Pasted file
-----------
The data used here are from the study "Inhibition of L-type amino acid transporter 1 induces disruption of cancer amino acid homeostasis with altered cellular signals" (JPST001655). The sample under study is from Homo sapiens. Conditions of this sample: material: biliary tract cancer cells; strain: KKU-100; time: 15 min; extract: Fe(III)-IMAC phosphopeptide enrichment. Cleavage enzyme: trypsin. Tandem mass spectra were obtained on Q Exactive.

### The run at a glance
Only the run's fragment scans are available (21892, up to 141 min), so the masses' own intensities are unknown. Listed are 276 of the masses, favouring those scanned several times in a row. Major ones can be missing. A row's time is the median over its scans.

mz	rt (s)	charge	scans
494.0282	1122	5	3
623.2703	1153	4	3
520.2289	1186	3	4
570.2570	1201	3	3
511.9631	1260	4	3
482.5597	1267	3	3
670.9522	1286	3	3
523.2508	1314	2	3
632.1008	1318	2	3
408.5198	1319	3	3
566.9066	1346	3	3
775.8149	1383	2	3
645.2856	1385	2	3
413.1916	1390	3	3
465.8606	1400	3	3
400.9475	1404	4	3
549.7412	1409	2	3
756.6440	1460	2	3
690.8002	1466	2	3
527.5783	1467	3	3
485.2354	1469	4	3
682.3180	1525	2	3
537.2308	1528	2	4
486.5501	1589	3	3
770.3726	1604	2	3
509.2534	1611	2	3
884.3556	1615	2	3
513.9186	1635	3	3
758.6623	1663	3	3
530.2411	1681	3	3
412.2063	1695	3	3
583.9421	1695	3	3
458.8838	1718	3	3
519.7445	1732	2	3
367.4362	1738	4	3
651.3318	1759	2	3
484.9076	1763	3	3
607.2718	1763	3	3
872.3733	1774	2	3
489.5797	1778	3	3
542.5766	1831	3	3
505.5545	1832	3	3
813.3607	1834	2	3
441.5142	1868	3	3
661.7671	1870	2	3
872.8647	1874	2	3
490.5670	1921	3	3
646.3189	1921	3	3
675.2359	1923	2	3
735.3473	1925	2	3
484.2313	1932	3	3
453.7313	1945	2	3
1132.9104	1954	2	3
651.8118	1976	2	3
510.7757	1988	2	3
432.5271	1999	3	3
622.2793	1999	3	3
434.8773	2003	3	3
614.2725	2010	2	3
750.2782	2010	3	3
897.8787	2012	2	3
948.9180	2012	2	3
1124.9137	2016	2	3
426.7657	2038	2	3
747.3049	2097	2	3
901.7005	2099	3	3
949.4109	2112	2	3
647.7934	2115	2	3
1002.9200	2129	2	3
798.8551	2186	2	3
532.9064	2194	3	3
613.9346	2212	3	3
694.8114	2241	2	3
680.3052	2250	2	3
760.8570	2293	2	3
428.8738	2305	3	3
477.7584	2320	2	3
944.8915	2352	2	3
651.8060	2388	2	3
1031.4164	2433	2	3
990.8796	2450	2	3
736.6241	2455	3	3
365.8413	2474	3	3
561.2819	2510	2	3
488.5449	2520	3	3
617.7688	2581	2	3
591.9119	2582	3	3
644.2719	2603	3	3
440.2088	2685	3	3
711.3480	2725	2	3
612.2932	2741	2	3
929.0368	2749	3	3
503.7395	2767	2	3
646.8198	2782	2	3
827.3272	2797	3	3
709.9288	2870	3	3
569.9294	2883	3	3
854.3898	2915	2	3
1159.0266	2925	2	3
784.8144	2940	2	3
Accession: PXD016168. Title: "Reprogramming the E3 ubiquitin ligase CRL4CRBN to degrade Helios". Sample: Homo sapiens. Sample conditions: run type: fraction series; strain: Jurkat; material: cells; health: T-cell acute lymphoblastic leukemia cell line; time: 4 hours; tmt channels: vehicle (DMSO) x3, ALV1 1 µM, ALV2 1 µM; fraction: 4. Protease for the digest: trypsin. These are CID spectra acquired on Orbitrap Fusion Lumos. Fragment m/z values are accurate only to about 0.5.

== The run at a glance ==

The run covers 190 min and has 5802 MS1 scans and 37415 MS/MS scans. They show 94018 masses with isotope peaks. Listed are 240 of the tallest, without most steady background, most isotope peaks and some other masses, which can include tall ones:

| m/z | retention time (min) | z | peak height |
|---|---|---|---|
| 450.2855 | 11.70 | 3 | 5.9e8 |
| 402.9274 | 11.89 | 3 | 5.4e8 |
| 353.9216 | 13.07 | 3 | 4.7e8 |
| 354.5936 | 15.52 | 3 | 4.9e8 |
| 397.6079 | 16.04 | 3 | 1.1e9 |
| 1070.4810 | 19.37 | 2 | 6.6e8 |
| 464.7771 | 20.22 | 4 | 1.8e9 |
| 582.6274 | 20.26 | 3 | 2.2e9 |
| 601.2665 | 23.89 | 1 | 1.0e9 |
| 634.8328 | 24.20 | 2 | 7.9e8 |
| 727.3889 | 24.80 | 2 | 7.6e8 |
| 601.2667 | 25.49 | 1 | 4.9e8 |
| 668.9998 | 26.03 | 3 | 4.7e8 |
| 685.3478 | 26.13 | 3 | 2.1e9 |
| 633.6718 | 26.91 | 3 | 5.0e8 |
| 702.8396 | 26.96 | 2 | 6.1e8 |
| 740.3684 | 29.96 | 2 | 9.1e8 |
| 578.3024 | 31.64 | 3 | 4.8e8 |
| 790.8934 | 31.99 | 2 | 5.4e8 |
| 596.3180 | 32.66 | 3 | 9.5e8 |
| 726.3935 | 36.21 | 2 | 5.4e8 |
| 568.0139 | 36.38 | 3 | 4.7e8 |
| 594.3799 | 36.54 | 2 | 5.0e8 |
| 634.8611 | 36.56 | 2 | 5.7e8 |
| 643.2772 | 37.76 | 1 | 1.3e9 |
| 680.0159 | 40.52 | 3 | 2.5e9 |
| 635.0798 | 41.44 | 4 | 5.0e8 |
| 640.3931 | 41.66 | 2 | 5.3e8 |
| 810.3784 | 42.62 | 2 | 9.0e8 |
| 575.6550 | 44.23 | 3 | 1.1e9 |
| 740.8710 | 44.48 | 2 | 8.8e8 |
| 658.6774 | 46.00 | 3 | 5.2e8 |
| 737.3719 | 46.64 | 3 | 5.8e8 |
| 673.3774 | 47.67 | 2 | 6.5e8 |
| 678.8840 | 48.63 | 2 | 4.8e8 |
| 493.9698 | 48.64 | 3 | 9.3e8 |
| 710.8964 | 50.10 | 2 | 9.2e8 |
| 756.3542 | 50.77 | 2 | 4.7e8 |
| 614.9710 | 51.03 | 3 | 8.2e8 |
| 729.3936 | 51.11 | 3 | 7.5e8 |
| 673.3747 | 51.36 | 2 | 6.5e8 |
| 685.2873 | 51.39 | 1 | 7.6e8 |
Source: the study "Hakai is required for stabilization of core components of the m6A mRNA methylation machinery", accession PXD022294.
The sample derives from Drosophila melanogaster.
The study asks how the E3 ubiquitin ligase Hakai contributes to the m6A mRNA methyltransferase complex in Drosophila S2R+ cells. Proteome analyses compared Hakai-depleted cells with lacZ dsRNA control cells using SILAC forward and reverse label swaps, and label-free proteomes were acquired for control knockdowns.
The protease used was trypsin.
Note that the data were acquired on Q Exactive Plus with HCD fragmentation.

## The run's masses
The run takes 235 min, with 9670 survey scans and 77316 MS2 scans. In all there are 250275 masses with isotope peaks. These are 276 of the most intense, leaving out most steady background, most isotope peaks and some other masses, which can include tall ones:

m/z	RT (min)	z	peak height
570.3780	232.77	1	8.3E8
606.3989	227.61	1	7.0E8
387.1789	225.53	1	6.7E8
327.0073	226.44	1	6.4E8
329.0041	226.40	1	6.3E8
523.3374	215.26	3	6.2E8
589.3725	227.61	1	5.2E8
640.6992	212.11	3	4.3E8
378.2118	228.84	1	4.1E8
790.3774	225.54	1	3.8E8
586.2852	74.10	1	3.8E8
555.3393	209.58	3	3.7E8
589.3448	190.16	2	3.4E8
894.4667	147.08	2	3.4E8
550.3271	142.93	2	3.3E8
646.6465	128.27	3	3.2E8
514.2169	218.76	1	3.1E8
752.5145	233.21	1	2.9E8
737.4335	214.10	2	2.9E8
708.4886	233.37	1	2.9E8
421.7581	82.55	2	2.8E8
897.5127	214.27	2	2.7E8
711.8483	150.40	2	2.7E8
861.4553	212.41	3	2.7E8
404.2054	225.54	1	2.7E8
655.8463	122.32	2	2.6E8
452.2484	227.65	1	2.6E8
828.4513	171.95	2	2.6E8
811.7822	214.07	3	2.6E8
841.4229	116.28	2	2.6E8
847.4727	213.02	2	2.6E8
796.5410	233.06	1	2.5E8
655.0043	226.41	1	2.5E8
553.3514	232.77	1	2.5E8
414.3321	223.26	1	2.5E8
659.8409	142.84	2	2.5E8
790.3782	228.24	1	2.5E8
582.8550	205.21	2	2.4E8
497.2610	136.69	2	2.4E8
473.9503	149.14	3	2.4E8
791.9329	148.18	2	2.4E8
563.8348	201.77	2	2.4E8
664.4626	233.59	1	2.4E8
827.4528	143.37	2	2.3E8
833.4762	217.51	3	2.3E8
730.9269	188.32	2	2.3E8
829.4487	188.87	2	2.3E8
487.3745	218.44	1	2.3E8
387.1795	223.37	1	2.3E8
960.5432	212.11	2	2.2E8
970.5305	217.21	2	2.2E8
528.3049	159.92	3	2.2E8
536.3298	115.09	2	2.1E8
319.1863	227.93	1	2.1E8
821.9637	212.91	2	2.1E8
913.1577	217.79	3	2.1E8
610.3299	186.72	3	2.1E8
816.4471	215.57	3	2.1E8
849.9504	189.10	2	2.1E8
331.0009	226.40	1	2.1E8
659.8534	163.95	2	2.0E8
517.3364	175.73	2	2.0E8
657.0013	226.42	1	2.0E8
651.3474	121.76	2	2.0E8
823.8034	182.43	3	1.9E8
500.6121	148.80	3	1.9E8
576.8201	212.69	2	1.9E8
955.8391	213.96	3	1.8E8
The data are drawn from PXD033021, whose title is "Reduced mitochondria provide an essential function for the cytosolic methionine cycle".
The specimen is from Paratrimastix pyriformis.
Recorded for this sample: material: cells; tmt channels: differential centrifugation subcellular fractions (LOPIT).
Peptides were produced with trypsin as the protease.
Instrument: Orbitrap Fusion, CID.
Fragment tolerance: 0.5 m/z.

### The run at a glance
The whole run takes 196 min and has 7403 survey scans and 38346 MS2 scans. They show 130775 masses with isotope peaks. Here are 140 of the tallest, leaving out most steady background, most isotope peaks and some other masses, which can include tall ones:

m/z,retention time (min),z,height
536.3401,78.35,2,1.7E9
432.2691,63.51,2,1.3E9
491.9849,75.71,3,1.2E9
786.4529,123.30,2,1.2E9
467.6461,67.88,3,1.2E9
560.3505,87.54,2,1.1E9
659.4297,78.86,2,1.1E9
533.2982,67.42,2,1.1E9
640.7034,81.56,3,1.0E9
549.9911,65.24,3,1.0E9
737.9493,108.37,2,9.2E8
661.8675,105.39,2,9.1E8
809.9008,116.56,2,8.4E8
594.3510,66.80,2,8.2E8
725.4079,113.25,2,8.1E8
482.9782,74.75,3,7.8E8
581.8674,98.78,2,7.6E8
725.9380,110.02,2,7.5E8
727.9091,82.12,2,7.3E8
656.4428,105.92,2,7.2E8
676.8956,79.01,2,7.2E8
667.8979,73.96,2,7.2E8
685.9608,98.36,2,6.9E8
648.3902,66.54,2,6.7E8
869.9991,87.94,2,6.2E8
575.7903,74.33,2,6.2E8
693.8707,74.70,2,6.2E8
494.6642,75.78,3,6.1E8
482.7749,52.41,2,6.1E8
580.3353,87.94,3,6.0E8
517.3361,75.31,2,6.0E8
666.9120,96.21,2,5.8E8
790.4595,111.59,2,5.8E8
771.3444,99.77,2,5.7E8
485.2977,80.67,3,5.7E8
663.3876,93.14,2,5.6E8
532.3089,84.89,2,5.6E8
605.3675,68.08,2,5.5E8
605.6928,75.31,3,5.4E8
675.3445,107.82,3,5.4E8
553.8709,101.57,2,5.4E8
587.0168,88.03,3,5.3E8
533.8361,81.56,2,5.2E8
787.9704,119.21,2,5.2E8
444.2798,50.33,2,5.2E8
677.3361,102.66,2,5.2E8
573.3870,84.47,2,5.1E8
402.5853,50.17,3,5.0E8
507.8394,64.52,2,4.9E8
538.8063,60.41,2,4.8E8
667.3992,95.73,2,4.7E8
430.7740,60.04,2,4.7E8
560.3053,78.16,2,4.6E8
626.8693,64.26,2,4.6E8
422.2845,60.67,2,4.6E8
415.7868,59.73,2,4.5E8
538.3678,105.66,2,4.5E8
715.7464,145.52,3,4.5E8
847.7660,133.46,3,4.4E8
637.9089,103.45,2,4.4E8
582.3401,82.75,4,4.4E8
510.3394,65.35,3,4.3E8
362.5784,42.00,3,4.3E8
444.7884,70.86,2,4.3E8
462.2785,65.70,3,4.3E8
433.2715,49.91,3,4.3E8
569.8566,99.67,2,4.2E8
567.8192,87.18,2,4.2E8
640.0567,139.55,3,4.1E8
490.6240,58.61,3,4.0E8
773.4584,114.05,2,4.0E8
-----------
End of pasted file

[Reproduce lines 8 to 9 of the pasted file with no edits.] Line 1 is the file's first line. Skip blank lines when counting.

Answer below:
570.2570	1201	3	3
511.9631	1260	4	3